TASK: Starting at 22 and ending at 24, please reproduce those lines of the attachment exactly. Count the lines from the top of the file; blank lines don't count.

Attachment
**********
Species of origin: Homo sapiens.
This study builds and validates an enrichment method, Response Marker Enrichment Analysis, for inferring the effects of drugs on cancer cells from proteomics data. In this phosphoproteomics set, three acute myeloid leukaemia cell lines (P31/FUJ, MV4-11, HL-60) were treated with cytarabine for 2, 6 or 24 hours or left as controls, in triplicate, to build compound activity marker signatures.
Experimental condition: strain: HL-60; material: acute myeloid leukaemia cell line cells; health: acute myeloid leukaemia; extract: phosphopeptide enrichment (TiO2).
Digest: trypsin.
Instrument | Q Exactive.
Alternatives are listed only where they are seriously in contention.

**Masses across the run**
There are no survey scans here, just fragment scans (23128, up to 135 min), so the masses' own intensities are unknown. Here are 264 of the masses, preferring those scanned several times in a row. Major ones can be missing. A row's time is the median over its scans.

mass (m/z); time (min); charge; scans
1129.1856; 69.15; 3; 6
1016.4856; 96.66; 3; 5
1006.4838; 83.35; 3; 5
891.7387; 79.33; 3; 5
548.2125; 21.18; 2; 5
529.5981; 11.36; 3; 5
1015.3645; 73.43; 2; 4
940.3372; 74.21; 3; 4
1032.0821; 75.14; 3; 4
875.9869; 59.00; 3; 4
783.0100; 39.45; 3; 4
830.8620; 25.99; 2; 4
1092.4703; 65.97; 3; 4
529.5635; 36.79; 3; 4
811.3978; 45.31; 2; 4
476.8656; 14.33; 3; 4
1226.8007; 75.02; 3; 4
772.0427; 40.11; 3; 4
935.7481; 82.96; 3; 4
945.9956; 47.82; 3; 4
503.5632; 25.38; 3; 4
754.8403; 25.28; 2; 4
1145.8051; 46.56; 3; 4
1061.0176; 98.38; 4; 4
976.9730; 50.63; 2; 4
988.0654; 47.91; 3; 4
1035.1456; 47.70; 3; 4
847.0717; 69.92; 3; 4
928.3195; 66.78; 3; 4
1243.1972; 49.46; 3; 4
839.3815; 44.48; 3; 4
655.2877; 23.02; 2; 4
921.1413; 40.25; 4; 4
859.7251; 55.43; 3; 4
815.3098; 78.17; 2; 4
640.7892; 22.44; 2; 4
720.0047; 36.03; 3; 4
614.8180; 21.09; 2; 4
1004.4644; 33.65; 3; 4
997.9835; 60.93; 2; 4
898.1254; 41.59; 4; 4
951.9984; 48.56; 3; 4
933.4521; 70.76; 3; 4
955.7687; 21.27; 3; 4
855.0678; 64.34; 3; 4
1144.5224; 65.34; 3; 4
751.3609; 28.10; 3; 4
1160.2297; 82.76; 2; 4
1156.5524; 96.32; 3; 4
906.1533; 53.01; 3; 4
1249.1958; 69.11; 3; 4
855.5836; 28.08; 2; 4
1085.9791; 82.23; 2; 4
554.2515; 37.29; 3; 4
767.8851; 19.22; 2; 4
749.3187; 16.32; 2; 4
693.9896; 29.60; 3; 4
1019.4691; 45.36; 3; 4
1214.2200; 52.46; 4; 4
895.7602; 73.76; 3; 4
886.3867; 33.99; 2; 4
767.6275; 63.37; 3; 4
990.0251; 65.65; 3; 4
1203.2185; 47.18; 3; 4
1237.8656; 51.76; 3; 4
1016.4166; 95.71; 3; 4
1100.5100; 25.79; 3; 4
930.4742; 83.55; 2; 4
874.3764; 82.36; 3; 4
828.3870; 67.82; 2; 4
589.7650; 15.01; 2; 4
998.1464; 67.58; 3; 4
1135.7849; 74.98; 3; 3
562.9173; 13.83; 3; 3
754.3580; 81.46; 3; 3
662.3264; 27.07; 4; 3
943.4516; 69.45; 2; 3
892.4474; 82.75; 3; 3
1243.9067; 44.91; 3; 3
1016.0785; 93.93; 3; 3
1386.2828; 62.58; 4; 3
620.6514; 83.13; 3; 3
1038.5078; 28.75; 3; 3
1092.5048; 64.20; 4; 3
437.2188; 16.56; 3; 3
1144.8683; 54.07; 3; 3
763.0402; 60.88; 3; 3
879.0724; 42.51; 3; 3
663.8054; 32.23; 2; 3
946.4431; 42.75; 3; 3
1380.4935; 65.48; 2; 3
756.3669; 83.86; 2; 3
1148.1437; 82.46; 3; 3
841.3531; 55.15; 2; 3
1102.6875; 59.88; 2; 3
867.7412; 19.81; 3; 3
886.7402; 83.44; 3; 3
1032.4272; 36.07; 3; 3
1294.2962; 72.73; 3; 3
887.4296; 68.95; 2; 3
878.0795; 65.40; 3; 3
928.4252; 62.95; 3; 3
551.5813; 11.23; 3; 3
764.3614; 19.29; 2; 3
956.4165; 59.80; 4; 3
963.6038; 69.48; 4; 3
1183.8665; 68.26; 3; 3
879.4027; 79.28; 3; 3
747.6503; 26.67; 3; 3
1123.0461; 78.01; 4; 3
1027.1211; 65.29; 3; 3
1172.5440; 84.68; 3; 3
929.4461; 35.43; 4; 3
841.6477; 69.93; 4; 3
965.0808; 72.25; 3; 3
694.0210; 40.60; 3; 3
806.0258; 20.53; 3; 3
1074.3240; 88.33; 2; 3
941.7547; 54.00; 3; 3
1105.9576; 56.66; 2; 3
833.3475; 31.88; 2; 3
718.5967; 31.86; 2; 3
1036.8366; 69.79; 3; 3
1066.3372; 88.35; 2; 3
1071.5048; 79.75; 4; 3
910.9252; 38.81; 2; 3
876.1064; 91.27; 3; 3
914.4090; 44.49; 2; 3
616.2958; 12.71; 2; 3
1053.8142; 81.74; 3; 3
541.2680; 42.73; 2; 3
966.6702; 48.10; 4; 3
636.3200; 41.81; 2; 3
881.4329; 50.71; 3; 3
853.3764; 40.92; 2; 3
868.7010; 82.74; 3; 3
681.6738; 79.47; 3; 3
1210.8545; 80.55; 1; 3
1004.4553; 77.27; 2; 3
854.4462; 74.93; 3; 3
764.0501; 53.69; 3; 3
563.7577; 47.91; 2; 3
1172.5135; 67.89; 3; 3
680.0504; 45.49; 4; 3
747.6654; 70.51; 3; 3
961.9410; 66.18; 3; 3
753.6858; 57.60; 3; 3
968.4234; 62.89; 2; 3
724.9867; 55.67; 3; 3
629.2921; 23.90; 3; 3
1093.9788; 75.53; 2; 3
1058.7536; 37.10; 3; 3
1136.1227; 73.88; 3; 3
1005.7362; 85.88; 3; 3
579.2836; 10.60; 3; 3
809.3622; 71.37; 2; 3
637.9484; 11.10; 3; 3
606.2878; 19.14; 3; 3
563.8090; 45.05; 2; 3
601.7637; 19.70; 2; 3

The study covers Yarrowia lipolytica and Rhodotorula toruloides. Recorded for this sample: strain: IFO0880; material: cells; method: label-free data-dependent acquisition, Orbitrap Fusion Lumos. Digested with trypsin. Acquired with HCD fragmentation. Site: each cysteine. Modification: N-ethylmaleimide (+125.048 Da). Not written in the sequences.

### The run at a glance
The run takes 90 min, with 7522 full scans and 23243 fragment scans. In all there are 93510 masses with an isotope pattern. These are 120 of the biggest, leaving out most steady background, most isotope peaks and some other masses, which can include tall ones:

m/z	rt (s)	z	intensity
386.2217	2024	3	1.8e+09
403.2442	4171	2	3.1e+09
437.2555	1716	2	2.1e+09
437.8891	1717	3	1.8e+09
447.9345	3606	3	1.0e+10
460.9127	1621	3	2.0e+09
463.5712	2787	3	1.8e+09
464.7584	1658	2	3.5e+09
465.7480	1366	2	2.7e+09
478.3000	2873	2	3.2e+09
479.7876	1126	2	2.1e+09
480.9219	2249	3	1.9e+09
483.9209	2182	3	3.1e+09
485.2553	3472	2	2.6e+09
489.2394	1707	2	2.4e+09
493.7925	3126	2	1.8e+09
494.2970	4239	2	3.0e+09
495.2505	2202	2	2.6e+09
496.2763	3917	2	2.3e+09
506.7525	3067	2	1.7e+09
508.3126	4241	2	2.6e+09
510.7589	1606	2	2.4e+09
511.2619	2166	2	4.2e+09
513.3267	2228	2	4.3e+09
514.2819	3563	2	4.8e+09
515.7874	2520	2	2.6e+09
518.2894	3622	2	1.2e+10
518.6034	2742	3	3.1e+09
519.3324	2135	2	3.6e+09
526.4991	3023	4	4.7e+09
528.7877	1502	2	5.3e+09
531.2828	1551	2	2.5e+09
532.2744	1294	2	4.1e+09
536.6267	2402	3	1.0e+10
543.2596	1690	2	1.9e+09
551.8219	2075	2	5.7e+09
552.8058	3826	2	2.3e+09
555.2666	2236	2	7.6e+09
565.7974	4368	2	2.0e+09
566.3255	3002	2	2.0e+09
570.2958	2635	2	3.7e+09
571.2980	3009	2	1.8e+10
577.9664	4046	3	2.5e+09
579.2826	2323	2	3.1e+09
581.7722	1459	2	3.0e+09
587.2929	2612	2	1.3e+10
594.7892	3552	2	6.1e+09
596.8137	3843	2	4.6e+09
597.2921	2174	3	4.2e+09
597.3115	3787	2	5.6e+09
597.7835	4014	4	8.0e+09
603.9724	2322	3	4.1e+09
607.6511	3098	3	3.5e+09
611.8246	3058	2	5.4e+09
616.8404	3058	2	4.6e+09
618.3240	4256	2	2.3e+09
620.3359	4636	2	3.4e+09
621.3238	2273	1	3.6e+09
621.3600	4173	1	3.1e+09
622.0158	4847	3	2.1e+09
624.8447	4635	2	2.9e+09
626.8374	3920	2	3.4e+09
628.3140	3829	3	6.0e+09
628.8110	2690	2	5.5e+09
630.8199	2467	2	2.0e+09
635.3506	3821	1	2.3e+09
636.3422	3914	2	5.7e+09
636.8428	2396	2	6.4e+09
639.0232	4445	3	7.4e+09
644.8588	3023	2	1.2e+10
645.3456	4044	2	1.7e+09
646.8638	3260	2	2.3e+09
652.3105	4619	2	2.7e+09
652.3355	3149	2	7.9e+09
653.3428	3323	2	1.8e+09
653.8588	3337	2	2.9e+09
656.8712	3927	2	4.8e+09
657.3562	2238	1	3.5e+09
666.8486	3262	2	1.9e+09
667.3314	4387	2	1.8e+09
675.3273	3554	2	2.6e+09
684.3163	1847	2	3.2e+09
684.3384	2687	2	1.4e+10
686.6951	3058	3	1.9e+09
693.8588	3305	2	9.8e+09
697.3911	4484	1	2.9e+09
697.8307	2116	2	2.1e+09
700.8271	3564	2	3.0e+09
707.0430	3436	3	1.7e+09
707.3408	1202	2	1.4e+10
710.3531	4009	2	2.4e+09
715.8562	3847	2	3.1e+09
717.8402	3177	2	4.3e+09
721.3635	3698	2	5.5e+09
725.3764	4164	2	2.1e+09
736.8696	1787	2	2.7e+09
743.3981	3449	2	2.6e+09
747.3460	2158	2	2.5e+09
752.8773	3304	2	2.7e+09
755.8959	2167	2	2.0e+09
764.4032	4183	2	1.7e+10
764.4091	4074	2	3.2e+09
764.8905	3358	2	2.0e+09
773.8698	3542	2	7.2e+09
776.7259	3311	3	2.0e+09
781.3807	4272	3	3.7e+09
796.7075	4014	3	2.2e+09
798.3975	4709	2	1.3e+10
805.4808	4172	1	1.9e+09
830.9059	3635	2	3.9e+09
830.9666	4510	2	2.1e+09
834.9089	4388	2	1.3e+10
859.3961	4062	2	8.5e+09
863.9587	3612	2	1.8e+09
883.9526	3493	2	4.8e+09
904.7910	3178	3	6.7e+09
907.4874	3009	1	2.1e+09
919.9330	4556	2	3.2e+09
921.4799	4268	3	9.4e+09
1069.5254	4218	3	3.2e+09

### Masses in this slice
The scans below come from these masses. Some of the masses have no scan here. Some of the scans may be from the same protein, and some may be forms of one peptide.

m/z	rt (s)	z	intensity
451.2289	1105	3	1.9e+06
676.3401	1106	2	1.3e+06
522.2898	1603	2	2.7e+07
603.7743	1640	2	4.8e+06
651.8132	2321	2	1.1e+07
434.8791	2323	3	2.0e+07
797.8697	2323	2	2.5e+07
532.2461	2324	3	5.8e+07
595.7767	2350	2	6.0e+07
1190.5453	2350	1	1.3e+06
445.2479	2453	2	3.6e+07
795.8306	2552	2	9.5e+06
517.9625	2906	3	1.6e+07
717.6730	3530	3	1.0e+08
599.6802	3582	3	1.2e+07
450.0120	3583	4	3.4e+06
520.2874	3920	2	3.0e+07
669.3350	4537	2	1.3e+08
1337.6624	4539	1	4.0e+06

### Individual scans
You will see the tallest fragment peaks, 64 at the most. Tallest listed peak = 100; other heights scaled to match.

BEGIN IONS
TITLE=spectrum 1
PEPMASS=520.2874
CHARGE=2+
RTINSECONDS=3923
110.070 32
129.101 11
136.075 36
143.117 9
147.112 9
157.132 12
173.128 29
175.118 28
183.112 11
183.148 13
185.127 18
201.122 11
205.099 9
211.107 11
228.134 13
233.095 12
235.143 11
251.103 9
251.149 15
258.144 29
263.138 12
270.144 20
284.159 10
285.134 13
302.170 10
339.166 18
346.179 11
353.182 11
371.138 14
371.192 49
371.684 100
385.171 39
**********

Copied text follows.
1092.4703; 65.97; 3; 4
529.5635; 36.79; 3; 4
811.3978; 45.31; 2; 4